Ultrasound back fat thickness tended (P = 0.071) to be reduced (0.60 vs. 0.62 in.) when DDGS was supplemented, and crystalline amino acids quadratically impacted loin eye area (7.51, 7.58, 7.59, and 7.33 in2; P = 0.011). These apparent differences in ultra-sound carcass measurements were accounted for by decreased final body weight in pigs fed DDGS and crystalline amino acids. Carcass yield was reduced (P = 0.034) by 0.42% (72.62 vs. 73.04) with DDGS supplementation. Therefore, marginal carcass weight was 3.08 lbs. lower with DDGS inclusion.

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Collectively, data indicate that displacement of SBM with DDGS and crystalline amino acids, especially at the highest level of crystalline amino acid supplementation, negatively affected growth of late finishing pigs. Stated alternatively, increasing the amount of dietary SBM was positively related to improved total weight gain (R2 of 0.64) and feed efficiency (R2 of 0.59) (Figure 3). This linear response suggests that for every 1% increase in soybean meal inclusion, total gain was improved by 0.51 lbs. and feed:gain was reduced by 0.008 during this study. In the grower study previously reported in National Hog Farmer, the improvement in total gain was 0.33 lbs. for every 1% increase in soybean meal inclusion, whereas feed:gain was reduced by 0.007. The present study was conducted during the winter with high health status pigs and we speculate that the impact of SBM will be greater in pigs exposed to heat stress or respiratory health challenges.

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When the data from the grower study (previous National Hog Farmer article) are combined with the data from the present finisher study, the effect of SBM level on maximizing gain is remarkable. Comparing the highest to the lowest inclusion level of SBM on live weight gain yields approximately 16 lbs. of live body weight for both the grower and the finisher study. Marginal feed efficiency, from the lowest to the highest SBM inclusion level improved by 0.17 and 0.23, for the grower and finisher, respectively. In a fixed-time scenario and especially when pigs are profitable, maximum gain is valuable, whereas strictly focusing on feed cost will compromise return over investment.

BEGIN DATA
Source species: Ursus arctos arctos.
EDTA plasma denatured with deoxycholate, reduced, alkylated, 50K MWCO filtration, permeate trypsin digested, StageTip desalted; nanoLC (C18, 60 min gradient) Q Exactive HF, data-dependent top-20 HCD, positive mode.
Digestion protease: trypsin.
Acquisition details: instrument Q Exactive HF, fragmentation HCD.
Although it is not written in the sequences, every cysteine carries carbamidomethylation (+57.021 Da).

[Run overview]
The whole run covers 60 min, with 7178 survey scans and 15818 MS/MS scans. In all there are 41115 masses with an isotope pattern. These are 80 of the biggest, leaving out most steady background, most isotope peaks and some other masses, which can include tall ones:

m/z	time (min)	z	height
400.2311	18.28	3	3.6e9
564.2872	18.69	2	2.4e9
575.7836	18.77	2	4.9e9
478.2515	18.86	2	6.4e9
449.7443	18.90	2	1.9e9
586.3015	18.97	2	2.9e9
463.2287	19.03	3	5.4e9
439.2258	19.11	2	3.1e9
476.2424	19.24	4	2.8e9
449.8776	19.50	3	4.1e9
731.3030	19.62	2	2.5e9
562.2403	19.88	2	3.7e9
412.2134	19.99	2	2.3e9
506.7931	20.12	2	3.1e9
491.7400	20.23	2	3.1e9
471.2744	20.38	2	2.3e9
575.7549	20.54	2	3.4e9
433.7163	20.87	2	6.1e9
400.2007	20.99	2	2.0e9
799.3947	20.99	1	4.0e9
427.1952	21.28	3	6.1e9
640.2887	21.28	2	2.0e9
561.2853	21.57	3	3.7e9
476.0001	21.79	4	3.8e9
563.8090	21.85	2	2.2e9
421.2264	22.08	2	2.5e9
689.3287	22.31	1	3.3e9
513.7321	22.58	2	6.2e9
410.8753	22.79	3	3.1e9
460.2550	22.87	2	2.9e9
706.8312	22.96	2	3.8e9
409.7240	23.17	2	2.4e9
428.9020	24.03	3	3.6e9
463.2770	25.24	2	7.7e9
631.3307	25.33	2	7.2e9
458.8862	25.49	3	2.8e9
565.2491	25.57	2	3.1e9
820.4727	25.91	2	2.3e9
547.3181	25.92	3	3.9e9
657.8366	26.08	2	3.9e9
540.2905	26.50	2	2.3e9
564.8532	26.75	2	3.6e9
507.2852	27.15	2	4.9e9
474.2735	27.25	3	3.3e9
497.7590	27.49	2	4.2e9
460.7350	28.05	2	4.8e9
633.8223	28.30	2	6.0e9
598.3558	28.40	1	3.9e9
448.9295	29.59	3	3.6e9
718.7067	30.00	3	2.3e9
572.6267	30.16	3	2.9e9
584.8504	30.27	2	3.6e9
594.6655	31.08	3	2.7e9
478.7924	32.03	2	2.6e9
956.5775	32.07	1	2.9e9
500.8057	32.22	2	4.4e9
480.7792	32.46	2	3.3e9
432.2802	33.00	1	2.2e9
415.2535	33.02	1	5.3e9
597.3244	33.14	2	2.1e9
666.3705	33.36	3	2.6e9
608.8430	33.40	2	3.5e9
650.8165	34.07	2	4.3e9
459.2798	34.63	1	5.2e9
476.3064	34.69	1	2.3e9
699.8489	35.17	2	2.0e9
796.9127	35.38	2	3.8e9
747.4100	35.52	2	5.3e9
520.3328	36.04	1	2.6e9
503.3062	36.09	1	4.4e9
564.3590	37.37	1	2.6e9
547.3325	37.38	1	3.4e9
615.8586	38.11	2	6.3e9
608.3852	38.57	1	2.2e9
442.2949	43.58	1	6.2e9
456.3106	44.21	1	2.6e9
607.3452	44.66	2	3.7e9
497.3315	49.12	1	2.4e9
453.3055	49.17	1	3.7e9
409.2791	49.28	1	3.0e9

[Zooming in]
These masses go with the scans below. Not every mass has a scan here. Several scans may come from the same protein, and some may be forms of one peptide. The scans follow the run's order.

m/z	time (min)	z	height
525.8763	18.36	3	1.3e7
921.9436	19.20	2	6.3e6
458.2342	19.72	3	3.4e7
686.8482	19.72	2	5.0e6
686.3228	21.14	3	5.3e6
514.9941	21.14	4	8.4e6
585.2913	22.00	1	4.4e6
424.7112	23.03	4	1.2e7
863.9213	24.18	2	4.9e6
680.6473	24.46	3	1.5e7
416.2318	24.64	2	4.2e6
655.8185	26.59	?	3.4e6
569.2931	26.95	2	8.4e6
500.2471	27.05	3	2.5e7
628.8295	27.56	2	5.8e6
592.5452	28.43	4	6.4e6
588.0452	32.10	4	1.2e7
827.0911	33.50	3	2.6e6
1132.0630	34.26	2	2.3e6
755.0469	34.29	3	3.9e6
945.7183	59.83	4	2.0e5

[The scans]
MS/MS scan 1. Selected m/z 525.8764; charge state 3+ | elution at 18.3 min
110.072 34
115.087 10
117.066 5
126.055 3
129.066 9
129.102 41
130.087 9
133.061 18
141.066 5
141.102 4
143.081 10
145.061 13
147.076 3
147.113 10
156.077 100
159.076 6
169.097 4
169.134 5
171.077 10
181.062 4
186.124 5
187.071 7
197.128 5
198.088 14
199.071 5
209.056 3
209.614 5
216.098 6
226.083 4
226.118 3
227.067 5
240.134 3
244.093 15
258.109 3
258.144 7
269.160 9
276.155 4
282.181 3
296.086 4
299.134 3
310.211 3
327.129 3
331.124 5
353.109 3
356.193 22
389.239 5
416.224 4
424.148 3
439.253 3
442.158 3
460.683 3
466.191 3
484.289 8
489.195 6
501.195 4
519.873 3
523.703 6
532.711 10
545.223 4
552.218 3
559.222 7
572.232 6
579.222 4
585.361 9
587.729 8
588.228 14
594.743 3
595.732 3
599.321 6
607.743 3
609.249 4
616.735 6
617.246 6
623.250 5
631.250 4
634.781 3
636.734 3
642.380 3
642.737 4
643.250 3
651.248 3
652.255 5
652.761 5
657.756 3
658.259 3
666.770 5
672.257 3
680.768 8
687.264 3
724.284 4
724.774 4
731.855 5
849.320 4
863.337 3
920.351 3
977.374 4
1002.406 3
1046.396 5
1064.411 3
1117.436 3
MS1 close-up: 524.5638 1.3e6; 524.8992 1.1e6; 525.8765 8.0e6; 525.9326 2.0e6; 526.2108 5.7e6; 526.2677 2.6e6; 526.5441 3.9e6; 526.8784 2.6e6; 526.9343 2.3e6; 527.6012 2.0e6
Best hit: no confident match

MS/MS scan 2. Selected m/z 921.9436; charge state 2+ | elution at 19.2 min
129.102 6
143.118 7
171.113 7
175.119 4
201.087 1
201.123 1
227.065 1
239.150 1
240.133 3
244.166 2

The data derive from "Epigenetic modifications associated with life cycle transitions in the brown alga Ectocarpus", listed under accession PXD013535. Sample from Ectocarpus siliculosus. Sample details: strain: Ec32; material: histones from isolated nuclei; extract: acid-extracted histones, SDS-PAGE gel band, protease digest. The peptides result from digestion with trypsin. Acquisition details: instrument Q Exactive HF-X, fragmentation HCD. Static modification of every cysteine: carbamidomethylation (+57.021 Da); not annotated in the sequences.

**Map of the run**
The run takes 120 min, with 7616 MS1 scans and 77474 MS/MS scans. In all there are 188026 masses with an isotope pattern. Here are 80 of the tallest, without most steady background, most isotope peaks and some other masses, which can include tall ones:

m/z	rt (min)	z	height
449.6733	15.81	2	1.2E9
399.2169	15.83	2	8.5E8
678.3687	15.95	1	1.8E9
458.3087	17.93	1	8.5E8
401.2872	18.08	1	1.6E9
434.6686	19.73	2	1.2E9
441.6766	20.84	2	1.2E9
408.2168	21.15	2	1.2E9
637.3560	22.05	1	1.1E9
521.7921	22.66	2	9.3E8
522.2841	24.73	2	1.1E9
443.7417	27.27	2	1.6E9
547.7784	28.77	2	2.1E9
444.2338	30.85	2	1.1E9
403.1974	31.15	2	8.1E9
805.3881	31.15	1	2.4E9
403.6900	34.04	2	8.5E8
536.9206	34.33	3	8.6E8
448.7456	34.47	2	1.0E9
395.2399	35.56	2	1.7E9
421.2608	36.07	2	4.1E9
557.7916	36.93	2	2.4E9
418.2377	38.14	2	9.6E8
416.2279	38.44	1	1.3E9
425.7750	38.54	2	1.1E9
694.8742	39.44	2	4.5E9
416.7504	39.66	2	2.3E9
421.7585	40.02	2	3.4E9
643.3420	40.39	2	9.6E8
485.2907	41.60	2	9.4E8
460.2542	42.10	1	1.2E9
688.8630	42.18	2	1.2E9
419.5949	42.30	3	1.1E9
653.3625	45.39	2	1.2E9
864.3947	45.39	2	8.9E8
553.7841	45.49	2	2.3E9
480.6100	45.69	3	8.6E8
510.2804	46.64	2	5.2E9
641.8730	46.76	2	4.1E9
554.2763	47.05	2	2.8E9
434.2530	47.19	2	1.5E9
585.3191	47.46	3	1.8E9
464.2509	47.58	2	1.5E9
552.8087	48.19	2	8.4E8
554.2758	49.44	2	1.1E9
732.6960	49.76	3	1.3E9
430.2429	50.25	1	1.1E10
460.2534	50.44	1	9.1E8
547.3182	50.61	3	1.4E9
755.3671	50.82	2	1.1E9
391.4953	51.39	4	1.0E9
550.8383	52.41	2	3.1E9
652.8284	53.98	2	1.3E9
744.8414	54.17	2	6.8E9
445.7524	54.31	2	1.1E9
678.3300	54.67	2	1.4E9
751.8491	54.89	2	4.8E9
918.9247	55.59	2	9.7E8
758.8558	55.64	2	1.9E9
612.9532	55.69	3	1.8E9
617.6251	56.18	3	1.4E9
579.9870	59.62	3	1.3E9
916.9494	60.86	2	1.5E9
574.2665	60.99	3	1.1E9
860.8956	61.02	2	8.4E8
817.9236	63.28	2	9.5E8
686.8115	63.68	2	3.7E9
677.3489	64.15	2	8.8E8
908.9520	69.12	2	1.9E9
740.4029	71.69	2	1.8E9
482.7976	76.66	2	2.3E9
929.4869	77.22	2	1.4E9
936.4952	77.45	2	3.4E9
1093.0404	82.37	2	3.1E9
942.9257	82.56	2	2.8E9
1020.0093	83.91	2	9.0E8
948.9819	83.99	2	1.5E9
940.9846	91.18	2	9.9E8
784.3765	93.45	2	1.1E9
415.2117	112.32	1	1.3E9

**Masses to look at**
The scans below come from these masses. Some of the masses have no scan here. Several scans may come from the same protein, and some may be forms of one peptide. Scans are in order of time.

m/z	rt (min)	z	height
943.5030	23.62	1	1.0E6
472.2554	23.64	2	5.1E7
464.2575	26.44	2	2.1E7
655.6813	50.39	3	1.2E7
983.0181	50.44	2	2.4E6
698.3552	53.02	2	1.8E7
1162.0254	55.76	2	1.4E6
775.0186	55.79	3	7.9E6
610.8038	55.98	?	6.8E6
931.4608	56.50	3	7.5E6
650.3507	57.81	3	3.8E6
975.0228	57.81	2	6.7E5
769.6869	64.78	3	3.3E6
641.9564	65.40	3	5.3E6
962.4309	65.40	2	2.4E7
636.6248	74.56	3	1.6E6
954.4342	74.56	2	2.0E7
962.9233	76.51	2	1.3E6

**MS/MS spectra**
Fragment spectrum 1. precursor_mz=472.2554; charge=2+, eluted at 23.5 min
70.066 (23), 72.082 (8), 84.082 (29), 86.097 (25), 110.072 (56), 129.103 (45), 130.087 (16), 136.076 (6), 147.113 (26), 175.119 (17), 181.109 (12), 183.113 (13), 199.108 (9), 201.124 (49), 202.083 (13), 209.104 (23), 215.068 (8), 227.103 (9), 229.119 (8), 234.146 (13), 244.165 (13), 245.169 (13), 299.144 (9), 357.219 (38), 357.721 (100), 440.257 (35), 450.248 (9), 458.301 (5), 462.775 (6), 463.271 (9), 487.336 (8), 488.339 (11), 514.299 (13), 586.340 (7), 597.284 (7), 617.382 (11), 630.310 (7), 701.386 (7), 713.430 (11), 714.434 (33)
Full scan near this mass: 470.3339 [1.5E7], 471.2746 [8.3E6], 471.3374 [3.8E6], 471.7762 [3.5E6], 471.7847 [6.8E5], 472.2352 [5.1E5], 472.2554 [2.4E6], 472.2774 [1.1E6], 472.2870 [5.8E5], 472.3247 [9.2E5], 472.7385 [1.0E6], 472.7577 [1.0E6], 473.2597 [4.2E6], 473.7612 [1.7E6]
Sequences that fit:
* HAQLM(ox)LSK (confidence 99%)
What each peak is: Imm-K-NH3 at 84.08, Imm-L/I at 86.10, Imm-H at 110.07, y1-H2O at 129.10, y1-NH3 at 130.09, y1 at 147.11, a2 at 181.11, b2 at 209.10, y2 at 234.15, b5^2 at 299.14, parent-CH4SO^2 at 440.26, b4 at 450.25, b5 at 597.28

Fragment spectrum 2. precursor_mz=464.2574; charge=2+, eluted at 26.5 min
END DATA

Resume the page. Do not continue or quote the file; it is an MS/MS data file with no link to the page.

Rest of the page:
To advance our research findings to practical application, we estimated the approximate minimum SBM inclusion levels by feeding phase to maximize gain, serving as a starting point (Figure 4). Feed conversion was also improved in our studies, but the level of SBM required to optimize it was slightly different. Minimum SBM levels shown in Figure 4 favor maximum growth and assume fixed time conditions (e.g., summer). Fastest growth tends to produce the highest percentage of full-value price market pigs and least cull-value market pigs in the population. In practice, this prospective curve would be challenged and refined to derive the optimum population profit outcome. Financial optimization integrates feed input cost against value created, however, when pigs are profitable, and time is fixed, pounds of full-value pigs produced overwhelmingly drive the SBM specification. Conducting tests to further calibrate SBM inclusion must be based on population outcomes and must make the specifications applicable to the specific production system and time of year; answers will be different for summer versus non-summer. Addition of a normal summer diet as a control when developing a summer SBM optimum curve will be important to verify whether maximizing growth by preventing SBM replacement from being too extreme is beneficial.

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Source: Eric van Heugten, Brooke Anderson, Jon Holt, and R. Dean Boyd, North Carolina State University, Nutrition Research LLC, who are solely responsible for the information provided, and wholly owns the information. Informa Business Media and all its subsidiaries are not responsible for any of the content contained in this information asset. The opinions of this writer are not necessarily those of Farm Progress/Informa.